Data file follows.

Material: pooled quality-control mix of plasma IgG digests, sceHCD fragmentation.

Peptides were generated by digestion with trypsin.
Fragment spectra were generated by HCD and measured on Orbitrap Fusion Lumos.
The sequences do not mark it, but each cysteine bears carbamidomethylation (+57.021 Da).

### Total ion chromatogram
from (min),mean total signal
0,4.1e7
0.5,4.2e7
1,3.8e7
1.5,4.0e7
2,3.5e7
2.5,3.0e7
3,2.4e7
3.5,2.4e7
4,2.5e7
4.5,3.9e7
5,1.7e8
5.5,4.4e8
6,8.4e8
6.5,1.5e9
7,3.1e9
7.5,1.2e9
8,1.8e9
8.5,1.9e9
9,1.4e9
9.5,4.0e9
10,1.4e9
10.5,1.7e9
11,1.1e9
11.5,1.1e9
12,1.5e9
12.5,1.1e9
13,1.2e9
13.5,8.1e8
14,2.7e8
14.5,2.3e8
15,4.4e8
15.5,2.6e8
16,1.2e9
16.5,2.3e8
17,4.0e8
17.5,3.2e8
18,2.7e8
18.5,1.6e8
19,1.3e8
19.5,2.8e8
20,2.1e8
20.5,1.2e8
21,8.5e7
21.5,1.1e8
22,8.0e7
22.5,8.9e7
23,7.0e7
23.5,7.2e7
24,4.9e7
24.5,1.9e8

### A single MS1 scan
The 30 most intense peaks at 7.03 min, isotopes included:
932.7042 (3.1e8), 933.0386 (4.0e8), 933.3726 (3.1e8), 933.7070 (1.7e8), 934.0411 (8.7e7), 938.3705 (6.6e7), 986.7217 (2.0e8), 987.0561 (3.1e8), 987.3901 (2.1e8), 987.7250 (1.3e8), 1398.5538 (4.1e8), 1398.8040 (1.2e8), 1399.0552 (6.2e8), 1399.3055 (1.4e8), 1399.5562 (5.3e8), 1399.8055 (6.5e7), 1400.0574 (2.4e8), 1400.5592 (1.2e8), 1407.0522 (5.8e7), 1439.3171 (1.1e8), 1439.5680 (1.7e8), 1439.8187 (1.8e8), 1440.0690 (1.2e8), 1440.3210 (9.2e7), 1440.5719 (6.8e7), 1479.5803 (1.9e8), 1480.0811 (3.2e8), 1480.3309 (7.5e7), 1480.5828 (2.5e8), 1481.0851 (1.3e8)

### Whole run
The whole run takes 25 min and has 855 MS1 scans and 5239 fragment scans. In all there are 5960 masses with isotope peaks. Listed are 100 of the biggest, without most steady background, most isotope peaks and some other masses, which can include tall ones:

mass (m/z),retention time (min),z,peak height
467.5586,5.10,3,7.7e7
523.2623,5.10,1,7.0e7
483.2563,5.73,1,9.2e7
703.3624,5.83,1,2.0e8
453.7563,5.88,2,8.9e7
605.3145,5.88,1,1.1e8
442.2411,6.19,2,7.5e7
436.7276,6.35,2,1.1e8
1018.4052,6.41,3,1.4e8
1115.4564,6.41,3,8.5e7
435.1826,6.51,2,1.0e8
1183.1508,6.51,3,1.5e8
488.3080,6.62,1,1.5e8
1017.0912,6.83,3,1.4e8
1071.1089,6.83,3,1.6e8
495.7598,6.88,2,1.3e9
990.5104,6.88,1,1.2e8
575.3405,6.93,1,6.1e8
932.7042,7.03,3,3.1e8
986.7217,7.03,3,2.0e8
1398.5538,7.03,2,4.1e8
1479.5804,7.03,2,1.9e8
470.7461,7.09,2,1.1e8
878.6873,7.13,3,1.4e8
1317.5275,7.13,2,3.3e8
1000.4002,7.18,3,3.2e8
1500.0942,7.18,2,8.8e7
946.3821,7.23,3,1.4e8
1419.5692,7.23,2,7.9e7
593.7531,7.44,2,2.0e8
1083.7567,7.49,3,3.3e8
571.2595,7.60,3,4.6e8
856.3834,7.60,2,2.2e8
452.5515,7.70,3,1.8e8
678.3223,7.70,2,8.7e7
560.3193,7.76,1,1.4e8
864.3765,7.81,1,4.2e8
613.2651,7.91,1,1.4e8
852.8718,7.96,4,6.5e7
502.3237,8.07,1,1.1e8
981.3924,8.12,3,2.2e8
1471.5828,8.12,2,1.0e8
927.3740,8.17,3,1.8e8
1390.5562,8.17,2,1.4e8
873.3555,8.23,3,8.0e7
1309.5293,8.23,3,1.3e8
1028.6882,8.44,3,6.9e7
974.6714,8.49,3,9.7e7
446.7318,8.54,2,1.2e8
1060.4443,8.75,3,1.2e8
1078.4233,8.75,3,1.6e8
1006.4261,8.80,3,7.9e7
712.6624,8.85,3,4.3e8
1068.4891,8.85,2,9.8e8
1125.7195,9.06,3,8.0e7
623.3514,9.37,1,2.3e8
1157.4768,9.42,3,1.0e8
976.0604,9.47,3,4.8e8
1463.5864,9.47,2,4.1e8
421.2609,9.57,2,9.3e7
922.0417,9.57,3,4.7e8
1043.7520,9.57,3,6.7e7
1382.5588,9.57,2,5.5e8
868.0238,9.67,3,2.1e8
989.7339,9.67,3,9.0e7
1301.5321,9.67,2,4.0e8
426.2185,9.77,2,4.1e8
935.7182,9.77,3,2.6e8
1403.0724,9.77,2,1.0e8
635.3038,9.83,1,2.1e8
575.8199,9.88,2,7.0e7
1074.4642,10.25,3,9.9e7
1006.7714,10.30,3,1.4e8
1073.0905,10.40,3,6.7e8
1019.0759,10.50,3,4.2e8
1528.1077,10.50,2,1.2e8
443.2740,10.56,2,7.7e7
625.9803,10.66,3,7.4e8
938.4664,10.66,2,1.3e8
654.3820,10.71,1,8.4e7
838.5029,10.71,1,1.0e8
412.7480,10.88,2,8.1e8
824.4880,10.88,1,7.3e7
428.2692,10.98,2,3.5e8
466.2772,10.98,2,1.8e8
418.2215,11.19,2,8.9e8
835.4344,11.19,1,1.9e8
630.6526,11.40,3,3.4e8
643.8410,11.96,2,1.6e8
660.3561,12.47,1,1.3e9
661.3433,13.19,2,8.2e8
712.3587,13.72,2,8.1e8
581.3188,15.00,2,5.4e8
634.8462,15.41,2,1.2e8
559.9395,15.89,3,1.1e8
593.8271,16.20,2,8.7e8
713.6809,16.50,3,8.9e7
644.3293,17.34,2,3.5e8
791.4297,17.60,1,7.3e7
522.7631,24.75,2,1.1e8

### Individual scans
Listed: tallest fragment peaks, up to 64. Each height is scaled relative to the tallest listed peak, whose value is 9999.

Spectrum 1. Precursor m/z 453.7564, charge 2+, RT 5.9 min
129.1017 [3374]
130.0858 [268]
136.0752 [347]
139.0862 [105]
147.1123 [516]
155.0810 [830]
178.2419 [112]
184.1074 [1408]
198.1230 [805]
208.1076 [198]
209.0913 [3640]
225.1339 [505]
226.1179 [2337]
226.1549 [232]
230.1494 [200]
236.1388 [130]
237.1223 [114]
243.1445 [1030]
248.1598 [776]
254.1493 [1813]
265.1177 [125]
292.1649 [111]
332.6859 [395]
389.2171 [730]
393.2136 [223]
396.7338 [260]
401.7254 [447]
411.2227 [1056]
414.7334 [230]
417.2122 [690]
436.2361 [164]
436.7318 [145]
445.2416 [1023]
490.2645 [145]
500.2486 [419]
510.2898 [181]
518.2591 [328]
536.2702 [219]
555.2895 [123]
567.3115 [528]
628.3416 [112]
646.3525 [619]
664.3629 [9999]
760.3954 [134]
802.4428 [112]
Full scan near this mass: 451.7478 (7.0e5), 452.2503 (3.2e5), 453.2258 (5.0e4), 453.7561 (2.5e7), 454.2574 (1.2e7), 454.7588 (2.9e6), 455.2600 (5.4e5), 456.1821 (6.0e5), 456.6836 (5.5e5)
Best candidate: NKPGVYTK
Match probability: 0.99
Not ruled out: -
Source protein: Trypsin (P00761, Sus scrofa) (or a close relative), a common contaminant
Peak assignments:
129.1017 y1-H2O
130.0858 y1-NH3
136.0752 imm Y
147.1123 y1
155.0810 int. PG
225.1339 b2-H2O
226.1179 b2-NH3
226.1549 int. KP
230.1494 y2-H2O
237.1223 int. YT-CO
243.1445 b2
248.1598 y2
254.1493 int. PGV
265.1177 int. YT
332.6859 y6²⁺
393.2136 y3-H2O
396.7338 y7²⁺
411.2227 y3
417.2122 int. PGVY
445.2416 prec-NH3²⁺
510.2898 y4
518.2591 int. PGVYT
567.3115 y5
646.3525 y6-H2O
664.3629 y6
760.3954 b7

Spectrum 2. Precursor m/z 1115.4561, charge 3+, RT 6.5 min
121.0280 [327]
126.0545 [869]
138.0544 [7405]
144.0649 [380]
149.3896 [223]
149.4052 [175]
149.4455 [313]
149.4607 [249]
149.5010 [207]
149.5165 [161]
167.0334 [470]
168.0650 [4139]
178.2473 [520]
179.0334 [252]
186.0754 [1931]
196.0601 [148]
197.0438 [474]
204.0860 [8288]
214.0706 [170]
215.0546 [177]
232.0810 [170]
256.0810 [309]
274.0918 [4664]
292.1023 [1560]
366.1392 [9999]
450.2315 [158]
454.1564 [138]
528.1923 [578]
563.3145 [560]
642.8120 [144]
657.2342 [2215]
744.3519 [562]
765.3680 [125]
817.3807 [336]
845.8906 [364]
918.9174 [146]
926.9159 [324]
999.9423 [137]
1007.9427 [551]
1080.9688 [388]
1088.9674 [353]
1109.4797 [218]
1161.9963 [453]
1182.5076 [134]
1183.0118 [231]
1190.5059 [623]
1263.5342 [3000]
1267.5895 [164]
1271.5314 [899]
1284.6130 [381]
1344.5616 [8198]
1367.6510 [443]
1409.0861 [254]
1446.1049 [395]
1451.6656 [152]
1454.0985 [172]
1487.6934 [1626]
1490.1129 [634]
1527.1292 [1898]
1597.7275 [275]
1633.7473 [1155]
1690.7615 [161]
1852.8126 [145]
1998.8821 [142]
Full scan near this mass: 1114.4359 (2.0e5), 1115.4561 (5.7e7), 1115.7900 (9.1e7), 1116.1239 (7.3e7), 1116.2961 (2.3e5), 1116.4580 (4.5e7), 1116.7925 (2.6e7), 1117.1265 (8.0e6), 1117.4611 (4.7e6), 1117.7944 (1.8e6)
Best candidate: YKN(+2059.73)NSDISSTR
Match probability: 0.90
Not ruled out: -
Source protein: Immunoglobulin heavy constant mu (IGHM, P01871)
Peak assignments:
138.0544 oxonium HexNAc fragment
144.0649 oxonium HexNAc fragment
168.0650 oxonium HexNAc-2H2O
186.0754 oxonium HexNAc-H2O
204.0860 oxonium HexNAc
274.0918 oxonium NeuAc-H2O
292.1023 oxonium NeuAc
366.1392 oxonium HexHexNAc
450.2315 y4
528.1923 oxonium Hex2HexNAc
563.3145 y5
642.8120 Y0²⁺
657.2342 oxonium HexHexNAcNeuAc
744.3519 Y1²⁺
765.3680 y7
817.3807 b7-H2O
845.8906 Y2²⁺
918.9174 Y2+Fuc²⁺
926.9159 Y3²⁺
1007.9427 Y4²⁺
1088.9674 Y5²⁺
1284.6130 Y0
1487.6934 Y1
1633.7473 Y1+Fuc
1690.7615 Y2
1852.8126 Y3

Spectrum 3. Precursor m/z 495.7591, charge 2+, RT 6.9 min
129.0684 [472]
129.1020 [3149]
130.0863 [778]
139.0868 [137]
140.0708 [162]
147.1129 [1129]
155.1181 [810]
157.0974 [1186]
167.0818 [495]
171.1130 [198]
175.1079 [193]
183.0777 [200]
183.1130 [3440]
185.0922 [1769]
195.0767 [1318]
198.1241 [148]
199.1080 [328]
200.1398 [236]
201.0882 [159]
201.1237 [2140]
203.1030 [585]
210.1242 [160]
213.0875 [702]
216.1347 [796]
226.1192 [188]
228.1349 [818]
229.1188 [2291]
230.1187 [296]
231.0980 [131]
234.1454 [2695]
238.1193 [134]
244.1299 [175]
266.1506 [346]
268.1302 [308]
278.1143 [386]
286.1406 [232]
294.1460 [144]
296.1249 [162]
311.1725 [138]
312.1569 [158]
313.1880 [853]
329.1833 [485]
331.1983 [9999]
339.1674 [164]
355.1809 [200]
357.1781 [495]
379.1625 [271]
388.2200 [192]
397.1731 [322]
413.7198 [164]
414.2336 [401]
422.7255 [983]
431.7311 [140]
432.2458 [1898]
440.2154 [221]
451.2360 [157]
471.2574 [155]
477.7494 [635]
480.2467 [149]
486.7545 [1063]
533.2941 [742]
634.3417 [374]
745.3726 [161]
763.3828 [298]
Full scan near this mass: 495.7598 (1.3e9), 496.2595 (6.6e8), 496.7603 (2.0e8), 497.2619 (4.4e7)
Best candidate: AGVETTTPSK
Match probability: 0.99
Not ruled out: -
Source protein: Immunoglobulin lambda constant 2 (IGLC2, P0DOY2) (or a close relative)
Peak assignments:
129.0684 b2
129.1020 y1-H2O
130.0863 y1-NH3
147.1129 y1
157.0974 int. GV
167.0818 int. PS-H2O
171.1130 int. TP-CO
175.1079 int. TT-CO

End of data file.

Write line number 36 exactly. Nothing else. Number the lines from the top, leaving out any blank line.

14.5,2.3e8